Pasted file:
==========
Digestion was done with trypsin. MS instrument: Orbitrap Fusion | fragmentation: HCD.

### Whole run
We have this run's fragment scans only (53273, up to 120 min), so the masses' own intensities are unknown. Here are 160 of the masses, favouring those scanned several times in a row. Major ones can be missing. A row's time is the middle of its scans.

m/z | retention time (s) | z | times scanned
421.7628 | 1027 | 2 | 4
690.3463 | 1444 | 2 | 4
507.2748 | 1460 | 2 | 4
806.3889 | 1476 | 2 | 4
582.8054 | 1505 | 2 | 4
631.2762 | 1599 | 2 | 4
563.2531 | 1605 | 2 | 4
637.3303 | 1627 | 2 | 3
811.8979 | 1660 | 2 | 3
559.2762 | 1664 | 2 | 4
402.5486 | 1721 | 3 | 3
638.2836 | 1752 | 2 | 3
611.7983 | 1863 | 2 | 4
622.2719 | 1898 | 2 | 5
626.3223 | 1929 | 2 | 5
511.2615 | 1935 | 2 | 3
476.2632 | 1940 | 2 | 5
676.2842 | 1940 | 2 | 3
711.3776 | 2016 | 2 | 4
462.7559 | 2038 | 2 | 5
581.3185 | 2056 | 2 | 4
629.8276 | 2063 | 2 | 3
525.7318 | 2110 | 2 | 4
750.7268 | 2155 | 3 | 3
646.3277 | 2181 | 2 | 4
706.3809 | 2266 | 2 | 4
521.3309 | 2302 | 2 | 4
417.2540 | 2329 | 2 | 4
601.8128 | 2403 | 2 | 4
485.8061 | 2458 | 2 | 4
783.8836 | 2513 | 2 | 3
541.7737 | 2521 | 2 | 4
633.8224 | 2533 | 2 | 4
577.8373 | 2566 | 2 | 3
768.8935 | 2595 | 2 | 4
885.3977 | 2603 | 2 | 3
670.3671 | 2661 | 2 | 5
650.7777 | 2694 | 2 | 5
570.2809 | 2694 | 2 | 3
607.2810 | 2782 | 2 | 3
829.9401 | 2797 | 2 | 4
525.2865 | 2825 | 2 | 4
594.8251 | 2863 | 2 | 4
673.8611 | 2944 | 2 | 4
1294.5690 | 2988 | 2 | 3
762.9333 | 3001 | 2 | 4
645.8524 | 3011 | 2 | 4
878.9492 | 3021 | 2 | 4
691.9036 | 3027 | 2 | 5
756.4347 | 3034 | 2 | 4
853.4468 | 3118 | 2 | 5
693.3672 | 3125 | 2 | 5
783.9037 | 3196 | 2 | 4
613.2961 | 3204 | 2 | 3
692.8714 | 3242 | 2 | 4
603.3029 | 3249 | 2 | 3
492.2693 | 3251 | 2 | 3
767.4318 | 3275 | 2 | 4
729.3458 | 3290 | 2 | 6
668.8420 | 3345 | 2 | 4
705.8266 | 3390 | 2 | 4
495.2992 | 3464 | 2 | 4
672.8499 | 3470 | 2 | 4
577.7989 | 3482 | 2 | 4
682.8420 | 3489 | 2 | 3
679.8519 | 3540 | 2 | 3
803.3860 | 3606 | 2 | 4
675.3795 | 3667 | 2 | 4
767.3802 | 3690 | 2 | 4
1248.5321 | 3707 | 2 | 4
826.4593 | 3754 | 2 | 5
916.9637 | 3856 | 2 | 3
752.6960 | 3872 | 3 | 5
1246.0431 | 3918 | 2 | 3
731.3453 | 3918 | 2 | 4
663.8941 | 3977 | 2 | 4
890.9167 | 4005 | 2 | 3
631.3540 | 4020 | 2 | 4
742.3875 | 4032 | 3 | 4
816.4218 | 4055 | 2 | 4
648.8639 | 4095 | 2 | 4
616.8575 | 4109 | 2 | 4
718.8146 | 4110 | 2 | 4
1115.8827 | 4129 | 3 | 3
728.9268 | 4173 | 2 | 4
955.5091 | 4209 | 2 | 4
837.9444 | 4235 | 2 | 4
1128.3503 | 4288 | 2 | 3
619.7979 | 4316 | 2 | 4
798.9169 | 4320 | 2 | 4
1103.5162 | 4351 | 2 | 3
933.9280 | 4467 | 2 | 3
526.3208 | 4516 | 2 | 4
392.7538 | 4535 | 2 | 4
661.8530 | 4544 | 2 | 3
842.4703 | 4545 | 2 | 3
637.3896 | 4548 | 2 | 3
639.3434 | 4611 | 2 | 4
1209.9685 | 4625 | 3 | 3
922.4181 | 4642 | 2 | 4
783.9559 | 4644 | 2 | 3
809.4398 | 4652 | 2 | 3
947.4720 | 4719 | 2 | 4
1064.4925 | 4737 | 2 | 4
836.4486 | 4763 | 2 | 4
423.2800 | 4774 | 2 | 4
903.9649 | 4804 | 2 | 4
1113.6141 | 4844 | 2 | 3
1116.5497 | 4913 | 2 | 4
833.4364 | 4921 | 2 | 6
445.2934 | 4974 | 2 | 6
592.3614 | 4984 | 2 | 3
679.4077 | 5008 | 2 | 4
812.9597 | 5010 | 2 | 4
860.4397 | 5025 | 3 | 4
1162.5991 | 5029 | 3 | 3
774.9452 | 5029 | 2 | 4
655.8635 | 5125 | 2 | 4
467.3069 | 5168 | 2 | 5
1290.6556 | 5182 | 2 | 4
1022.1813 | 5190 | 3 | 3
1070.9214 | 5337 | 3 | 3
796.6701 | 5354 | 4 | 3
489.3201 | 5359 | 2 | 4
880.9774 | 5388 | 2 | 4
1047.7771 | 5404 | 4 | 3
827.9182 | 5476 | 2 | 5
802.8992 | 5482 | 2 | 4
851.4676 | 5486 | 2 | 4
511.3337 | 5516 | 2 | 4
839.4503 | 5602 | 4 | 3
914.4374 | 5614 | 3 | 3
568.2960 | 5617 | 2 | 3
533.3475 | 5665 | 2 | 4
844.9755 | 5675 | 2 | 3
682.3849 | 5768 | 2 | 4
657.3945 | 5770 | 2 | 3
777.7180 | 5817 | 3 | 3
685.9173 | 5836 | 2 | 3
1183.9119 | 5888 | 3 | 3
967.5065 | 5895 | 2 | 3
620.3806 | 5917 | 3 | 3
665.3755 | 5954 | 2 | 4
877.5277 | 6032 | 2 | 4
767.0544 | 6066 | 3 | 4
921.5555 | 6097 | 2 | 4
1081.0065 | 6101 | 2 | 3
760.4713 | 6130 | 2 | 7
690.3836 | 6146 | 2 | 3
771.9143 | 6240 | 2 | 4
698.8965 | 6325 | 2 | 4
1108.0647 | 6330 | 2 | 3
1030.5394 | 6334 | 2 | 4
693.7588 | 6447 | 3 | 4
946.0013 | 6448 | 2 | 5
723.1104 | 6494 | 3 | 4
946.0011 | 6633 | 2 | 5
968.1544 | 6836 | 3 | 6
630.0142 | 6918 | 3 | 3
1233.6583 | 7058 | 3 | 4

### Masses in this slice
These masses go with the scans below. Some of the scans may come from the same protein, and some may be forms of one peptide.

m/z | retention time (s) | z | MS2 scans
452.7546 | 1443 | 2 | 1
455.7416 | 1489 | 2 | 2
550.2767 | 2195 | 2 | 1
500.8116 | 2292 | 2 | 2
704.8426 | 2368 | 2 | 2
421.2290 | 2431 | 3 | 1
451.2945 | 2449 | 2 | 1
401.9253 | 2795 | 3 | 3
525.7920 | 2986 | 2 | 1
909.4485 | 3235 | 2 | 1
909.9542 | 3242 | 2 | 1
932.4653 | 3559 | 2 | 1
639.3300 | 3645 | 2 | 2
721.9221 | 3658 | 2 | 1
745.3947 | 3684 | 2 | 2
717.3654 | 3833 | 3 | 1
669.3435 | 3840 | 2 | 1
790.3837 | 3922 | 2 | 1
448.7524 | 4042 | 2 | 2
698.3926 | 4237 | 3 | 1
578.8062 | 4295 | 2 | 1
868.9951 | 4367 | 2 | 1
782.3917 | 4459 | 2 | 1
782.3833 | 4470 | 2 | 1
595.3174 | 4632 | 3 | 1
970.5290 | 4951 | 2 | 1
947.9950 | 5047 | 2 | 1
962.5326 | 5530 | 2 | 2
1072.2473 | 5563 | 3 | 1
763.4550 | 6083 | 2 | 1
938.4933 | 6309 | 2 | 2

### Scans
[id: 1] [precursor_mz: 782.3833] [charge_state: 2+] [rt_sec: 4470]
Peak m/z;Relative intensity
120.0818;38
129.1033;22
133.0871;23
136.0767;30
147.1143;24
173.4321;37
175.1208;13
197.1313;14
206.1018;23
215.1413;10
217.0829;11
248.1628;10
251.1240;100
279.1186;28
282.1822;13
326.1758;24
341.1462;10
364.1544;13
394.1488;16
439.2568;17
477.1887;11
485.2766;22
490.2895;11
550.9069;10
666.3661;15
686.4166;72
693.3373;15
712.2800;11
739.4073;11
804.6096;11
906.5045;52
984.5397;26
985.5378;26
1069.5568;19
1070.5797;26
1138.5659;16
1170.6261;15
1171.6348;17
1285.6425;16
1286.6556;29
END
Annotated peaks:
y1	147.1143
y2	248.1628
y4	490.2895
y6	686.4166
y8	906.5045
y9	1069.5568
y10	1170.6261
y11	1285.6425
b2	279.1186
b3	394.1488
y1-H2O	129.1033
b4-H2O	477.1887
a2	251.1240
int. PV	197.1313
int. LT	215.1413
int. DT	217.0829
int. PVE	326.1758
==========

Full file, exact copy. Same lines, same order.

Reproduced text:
Digestion was done with trypsin. MS instrument: Orbitrap Fusion | fragmentation: HCD.

### Whole run
We have this run's fragment scans only (53273, up to 120 min), so the masses' own intensities are unknown. Here are 160 of the masses, favouring those scanned several times in a row. Major ones can be missing. A row's time is the middle of its scans.

m/z | retention time (s) | z | times scanned
421.7628 | 1027 | 2 | 4
690.3463 | 1444 | 2 | 4
507.2748 | 1460 | 2 | 4
806.3889 | 1476 | 2 | 4
582.8054 | 1505 | 2 | 4
631.2762 | 1599 | 2 | 4
563.2531 | 1605 | 2 | 4
637.3303 | 1627 | 2 | 3
811.8979 | 1660 | 2 | 3
559.2762 | 1664 | 2 | 4
402.5486 | 1721 | 3 | 3
638.2836 | 1752 | 2 | 3
611.7983 | 1863 | 2 | 4
622.2719 | 1898 | 2 | 5
626.3223 | 1929 | 2 | 5
511.2615 | 1935 | 2 | 3
476.2632 | 1940 | 2 | 5
676.2842 | 1940 | 2 | 3
711.3776 | 2016 | 2 | 4
462.7559 | 2038 | 2 | 5
581.3185 | 2056 | 2 | 4
629.8276 | 2063 | 2 | 3
525.7318 | 2110 | 2 | 4
750.7268 | 2155 | 3 | 3
646.3277 | 2181 | 2 | 4
706.3809 | 2266 | 2 | 4
521.3309 | 2302 | 2 | 4
417.2540 | 2329 | 2 | 4
601.8128 | 2403 | 2 | 4
485.8061 | 2458 | 2 | 4
783.8836 | 2513 | 2 | 3
541.7737 | 2521 | 2 | 4
633.8224 | 2533 | 2 | 4
577.8373 | 2566 | 2 | 3
768.8935 | 2595 | 2 | 4
885.3977 | 2603 | 2 | 3
670.3671 | 2661 | 2 | 5
650.7777 | 2694 | 2 | 5
570.2809 | 2694 | 2 | 3
607.2810 | 2782 | 2 | 3
829.9401 | 2797 | 2 | 4
525.2865 | 2825 | 2 | 4
594.8251 | 2863 | 2 | 4
673.8611 | 2944 | 2 | 4
1294.5690 | 2988 | 2 | 3
762.9333 | 3001 | 2 | 4
645.8524 | 3011 | 2 | 4
878.9492 | 3021 | 2 | 4
691.9036 | 3027 | 2 | 5
756.4347 | 3034 | 2 | 4
853.4468 | 3118 | 2 | 5
693.3672 | 3125 | 2 | 5
783.9037 | 3196 | 2 | 4
613.2961 | 3204 | 2 | 3
692.8714 | 3242 | 2 | 4
603.3029 | 3249 | 2 | 3
492.2693 | 3251 | 2 | 3
767.4318 | 3275 | 2 | 4
729.3458 | 3290 | 2 | 6
668.8420 | 3345 | 2 | 4
705.8266 | 3390 | 2 | 4
495.2992 | 3464 | 2 | 4
672.8499 | 3470 | 2 | 4
577.7989 | 3482 | 2 | 4
682.8420 | 3489 | 2 | 3
679.8519 | 3540 | 2 | 3
803.3860 | 3606 | 2 | 4
675.3795 | 3667 | 2 | 4
767.3802 | 3690 | 2 | 4
1248.5321 | 3707 | 2 | 4
826.4593 | 3754 | 2 | 5
916.9637 | 3856 | 2 | 3
752.6960 | 3872 | 3 | 5
1246.0431 | 3918 | 2 | 3
731.3453 | 3918 | 2 | 4
663.8941 | 3977 | 2 | 4
890.9167 | 4005 | 2 | 3
631.3540 | 4020 | 2 | 4
742.3875 | 4032 | 3 | 4
816.4218 | 4055 | 2 | 4
648.8639 | 4095 | 2 | 4
616.8575 | 4109 | 2 | 4
718.8146 | 4110 | 2 | 4
1115.8827 | 4129 | 3 | 3
728.9268 | 4173 | 2 | 4
955.5091 | 4209 | 2 | 4
837.9444 | 4235 | 2 | 4
1128.3503 | 4288 | 2 | 3
619.7979 | 4316 | 2 | 4
798.9169 | 4320 | 2 | 4
1103.5162 | 4351 | 2 | 3
933.9280 | 4467 | 2 | 3
526.3208 | 4516 | 2 | 4
392.7538 | 4535 | 2 | 4
661.8530 | 4544 | 2 | 3
842.4703 | 4545 | 2 | 3
637.3896 | 4548 | 2 | 3
639.3434 | 4611 | 2 | 4
1209.9685 | 4625 | 3 | 3
922.4181 | 4642 | 2 | 4
783.9559 | 4644 | 2 | 3
809.4398 | 4652 | 2 | 3
947.4720 | 4719 | 2 | 4
1064.4925 | 4737 | 2 | 4
836.4486 | 4763 | 2 | 4
423.2800 | 4774 | 2 | 4
903.9649 | 4804 | 2 | 4
1113.6141 | 4844 | 2 | 3
1116.5497 | 4913 | 2 | 4
833.4364 | 4921 | 2 | 6
445.2934 | 4974 | 2 | 6
592.3614 | 4984 | 2 | 3
679.4077 | 5008 | 2 | 4
812.9597 | 5010 | 2 | 4
860.4397 | 5025 | 3 | 4
1162.5991 | 5029 | 3 | 3
774.9452 | 5029 | 2 | 4
655.8635 | 5125 | 2 | 4
467.3069 | 5168 | 2 | 5
1290.6556 | 5182 | 2 | 4
1022.1813 | 5190 | 3 | 3
1070.9214 | 5337 | 3 | 3
796.6701 | 5354 | 4 | 3
489.3201 | 5359 | 2 | 4
880.9774 | 5388 | 2 | 4
1047.7771 | 5404 | 4 | 3
827.9182 | 5476 | 2 | 5
802.8992 | 5482 | 2 | 4
851.4676 | 5486 | 2 | 4
511.3337 | 5516 | 2 | 4
839.4503 | 5602 | 4 | 3
914.4374 | 5614 | 3 | 3
568.2960 | 5617 | 2 | 3
533.3475 | 5665 | 2 | 4
844.9755 | 5675 | 2 | 3
682.3849 | 5768 | 2 | 4
657.3945 | 5770 | 2 | 3
777.7180 | 5817 | 3 | 3
685.9173 | 5836 | 2 | 3
1183.9119 | 5888 | 3 | 3
967.5065 | 5895 | 2 | 3
620.3806 | 5917 | 3 | 3
665.3755 | 5954 | 2 | 4
877.5277 | 6032 | 2 | 4
767.0544 | 6066 | 3 | 4
921.5555 | 6097 | 2 | 4
1081.0065 | 6101 | 2 | 3
760.4713 | 6130 | 2 | 7
690.3836 | 6146 | 2 | 3
771.9143 | 6240 | 2 | 4
698.8965 | 6325 | 2 | 4
1108.0647 | 6330 | 2 | 3
1030.5394 | 6334 | 2 | 4
693.7588 | 6447 | 3 | 4
946.0013 | 6448 | 2 | 5
723.1104 | 6494 | 3 | 4
946.0011 | 6633 | 2 | 5
968.1544 | 6836 | 3 | 6
630.0142 | 6918 | 3 | 3
1233.6583 | 7058 | 3 | 4

### Masses in this slice
These masses go with the scans below. Some of the scans may come from the same protein, and some may be forms of one peptide.

m/z | retention time (s) | z | MS2 scans
452.7546 | 1443 | 2 | 1
455.7416 | 1489 | 2 | 2
550.2767 | 2195 | 2 | 1
500.8116 | 2292 | 2 | 2
704.8426 | 2368 | 2 | 2
421.2290 | 2431 | 3 | 1
451.2945 | 2449 | 2 | 1
401.9253 | 2795 | 3 | 3
525.7920 | 2986 | 2 | 1
909.4485 | 3235 | 2 | 1
909.9542 | 3242 | 2 | 1
932.4653 | 3559 | 2 | 1
639.3300 | 3645 | 2 | 2
721.9221 | 3658 | 2 | 1
745.3947 | 3684 | 2 | 2
717.3654 | 3833 | 3 | 1
669.3435 | 3840 | 2 | 1
790.3837 | 3922 | 2 | 1
448.7524 | 4042 | 2 | 2
698.3926 | 4237 | 3 | 1
578.8062 | 4295 | 2 | 1
868.9951 | 4367 | 2 | 1
782.3917 | 4459 | 2 | 1
782.3833 | 4470 | 2 | 1
595.3174 | 4632 | 3 | 1
970.5290 | 4951 | 2 | 1
947.9950 | 5047 | 2 | 1
962.5326 | 5530 | 2 | 2
1072.2473 | 5563 | 3 | 1
763.4550 | 6083 | 2 | 1
938.4933 | 6309 | 2 | 2

### Scans
[id: 1] [precursor_mz: 782.3833] [charge_state: 2+] [rt_sec: 4470]
Peak m/z;Relative intensity
120.0818;38
129.1033;22
133.0871;23
136.0767;30
147.1143;24
173.4321;37
175.1208;13
197.1313;14
206.1018;23
215.1413;10
217.0829;11
248.1628;10
251.1240;100
279.1186;28
282.1822;13
326.1758;24
341.1462;10
364.1544;13
394.1488;16
439.2568;17
477.1887;11
485.2766;22
490.2895;11
550.9069;10
666.3661;15
686.4166;72
693.3373;15
712.2800;11
739.4073;11
804.6096;11
906.5045;52
984.5397;26
985.5378;26
1069.5568;19
1070.5797;26
1138.5659;16
1170.6261;15
1171.6348;17
1285.6425;16
1286.6556;29
END
Annotated peaks:
y1	147.1143
y2	248.1628
y4	490.2895
y6	686.4166
y8	906.5045
y9	1069.5568
y10	1170.6261
y11	1285.6425
b2	279.1186
b3	394.1488
y1-H2O	129.1033
b4-H2O	477.1887
a2	251.1240
int. PV	197.1313
int. LT	215.1413
int. DT	217.0829
int. PVE	326.1758